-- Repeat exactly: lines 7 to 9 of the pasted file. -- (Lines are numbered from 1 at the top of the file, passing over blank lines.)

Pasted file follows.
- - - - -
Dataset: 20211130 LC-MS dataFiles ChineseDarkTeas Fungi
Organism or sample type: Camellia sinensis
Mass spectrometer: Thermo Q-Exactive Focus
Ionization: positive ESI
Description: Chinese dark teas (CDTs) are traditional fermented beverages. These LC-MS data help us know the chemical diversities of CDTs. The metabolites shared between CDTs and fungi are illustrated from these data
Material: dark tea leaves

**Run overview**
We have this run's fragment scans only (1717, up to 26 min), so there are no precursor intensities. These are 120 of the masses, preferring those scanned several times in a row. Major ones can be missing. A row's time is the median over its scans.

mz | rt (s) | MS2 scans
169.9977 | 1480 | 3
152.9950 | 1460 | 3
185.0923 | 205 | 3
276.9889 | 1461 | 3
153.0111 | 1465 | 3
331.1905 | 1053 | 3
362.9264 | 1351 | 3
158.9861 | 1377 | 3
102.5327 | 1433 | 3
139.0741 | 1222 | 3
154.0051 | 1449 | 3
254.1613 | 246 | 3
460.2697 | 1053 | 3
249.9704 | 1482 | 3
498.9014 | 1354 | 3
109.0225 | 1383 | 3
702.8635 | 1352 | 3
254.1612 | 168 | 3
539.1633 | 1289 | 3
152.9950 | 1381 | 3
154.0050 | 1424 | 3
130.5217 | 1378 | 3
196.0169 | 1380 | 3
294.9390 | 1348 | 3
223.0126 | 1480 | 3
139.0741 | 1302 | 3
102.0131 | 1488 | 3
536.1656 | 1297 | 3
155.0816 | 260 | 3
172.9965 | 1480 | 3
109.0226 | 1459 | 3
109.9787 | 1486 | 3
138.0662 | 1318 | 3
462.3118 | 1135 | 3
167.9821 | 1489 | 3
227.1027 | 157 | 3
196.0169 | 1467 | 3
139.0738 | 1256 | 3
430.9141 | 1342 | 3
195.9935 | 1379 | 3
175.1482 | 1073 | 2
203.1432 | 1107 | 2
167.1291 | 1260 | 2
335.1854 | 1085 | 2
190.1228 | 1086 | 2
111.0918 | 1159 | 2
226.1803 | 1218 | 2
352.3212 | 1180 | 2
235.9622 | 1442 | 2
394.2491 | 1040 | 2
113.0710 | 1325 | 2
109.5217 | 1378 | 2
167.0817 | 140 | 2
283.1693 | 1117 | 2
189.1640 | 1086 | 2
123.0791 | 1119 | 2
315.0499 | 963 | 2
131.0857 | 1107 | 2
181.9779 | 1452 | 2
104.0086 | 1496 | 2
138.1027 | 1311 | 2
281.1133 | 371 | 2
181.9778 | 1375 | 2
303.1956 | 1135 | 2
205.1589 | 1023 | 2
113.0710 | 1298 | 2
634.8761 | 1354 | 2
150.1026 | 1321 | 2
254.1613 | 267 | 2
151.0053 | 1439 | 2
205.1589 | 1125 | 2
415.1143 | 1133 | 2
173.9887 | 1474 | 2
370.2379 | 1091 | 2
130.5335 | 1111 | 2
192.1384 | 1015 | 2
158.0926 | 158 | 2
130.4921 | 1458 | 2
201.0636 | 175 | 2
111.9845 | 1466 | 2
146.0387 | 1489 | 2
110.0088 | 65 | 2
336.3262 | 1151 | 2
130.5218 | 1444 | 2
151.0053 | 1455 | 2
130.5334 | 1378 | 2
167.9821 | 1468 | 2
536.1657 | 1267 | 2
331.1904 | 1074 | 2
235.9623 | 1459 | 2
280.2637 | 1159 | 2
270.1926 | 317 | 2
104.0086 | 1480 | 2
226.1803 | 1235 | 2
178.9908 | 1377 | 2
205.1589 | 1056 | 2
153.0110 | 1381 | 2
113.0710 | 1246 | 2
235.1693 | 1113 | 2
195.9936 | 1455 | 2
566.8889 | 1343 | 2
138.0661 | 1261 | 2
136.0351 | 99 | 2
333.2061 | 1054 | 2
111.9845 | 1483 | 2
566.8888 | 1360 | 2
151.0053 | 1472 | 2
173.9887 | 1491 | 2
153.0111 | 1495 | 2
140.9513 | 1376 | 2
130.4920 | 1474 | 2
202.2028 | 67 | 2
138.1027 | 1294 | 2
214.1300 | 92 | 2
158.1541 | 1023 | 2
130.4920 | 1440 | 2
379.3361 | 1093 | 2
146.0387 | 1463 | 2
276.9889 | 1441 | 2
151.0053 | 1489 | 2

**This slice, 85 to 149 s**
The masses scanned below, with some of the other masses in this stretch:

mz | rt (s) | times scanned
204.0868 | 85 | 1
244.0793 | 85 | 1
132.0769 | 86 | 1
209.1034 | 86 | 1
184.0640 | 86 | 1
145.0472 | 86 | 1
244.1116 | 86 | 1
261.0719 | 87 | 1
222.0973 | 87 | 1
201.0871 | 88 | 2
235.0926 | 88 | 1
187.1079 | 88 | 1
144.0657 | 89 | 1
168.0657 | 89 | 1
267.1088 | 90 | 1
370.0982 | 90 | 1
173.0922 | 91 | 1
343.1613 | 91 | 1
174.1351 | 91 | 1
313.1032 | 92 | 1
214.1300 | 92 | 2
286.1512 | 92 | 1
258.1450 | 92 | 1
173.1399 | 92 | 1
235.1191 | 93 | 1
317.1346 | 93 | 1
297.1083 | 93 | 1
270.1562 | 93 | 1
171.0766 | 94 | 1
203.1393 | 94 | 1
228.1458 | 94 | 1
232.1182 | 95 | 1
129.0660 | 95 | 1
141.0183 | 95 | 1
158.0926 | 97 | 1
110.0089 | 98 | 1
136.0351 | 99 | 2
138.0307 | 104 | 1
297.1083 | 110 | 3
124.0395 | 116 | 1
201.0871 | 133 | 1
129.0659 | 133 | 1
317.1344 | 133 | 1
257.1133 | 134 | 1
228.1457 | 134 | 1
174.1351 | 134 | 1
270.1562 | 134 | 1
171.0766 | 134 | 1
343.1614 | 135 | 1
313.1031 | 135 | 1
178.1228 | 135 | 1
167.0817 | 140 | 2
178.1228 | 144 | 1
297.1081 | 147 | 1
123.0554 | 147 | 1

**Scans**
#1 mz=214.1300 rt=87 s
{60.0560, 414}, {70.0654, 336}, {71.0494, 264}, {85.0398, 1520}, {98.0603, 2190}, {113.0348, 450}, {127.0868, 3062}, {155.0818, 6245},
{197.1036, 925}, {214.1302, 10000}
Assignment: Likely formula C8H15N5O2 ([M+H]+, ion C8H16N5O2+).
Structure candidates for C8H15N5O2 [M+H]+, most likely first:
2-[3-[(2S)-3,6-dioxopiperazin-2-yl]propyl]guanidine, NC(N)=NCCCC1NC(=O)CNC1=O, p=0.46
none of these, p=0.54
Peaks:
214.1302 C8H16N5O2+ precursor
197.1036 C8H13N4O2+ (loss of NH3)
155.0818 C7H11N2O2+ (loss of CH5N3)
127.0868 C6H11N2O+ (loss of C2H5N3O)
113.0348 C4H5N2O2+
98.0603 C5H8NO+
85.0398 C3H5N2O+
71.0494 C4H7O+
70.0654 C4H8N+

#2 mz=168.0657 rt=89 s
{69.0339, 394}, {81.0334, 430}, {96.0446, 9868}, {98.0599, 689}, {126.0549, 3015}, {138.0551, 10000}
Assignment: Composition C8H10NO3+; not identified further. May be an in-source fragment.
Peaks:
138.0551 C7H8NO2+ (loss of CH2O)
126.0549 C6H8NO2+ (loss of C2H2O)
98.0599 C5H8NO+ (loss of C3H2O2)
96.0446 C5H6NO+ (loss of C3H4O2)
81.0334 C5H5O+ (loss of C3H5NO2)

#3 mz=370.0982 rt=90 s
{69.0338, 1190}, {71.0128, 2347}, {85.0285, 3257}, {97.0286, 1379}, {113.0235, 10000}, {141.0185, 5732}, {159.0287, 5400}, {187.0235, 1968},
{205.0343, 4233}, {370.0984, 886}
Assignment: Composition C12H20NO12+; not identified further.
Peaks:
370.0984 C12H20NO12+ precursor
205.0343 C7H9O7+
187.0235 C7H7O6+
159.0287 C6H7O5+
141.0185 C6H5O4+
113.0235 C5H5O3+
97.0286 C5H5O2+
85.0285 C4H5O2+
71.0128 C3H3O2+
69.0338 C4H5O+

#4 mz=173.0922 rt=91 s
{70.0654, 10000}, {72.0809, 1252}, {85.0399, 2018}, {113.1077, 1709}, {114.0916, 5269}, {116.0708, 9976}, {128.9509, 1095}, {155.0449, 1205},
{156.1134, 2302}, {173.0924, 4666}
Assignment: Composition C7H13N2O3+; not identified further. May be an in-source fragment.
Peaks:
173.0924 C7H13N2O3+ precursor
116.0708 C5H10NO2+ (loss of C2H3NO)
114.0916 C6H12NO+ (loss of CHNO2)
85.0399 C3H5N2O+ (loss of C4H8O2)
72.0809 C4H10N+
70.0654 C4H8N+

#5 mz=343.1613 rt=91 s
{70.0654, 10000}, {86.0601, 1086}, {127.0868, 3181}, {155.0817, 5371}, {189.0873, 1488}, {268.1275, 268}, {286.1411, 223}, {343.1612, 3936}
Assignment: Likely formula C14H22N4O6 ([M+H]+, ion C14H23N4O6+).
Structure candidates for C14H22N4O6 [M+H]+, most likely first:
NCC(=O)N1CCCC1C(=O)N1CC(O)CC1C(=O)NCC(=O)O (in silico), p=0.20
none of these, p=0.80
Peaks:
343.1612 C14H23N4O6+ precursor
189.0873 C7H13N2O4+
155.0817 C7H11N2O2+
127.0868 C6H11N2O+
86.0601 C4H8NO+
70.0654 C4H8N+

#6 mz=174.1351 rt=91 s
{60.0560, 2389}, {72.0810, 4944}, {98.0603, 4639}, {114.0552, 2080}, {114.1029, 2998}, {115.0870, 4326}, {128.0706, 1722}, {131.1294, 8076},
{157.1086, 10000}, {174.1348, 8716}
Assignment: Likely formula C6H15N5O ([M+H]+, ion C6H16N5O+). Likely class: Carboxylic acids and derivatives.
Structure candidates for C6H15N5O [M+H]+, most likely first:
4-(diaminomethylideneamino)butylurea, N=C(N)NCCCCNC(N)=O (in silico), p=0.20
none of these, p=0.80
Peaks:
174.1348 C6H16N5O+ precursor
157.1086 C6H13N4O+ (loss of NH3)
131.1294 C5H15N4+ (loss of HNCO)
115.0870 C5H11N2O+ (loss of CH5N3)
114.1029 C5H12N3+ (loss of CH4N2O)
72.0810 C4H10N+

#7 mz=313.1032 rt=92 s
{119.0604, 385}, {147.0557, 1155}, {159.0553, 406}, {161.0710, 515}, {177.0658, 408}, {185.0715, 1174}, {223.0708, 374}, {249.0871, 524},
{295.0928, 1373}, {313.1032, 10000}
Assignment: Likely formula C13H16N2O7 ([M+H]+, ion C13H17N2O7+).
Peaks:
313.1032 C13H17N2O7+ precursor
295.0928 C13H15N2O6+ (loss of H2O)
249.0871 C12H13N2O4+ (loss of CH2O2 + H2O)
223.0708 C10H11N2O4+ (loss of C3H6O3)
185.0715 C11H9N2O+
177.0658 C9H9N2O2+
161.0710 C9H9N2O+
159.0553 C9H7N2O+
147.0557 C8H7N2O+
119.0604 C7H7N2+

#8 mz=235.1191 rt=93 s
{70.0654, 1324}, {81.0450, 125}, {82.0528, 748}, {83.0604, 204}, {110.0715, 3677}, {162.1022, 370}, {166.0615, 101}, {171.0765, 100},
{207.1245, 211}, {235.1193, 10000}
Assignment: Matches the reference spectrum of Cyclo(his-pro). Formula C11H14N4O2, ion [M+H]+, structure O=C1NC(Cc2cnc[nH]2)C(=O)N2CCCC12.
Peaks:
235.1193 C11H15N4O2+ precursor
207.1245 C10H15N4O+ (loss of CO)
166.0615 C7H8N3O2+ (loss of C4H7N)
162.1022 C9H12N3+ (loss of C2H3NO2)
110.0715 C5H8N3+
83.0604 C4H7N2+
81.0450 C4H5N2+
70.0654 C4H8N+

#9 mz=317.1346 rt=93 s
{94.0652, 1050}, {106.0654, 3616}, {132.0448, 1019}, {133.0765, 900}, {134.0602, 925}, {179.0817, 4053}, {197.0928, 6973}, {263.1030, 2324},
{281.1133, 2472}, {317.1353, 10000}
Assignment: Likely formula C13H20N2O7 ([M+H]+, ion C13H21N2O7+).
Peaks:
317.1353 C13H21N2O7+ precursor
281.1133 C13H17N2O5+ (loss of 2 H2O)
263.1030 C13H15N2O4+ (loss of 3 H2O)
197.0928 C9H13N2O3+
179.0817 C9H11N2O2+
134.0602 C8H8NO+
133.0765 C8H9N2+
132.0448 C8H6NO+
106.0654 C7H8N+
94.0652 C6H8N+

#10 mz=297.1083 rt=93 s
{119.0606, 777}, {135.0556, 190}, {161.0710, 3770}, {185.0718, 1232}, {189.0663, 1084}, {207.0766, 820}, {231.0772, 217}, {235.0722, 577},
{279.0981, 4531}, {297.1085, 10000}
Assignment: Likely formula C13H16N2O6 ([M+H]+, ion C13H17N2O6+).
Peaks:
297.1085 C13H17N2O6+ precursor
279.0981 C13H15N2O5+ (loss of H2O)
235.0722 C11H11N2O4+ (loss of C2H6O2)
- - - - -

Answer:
**Run overview**
We have this run's fragment scans only (1717, up to 26 min), so there are no precursor intensities. These are 120 of the masses, preferring those scanned several times in a row. Major ones can be missing. A row's time is the median over its scans.

mz | rt (s) | MS2 scans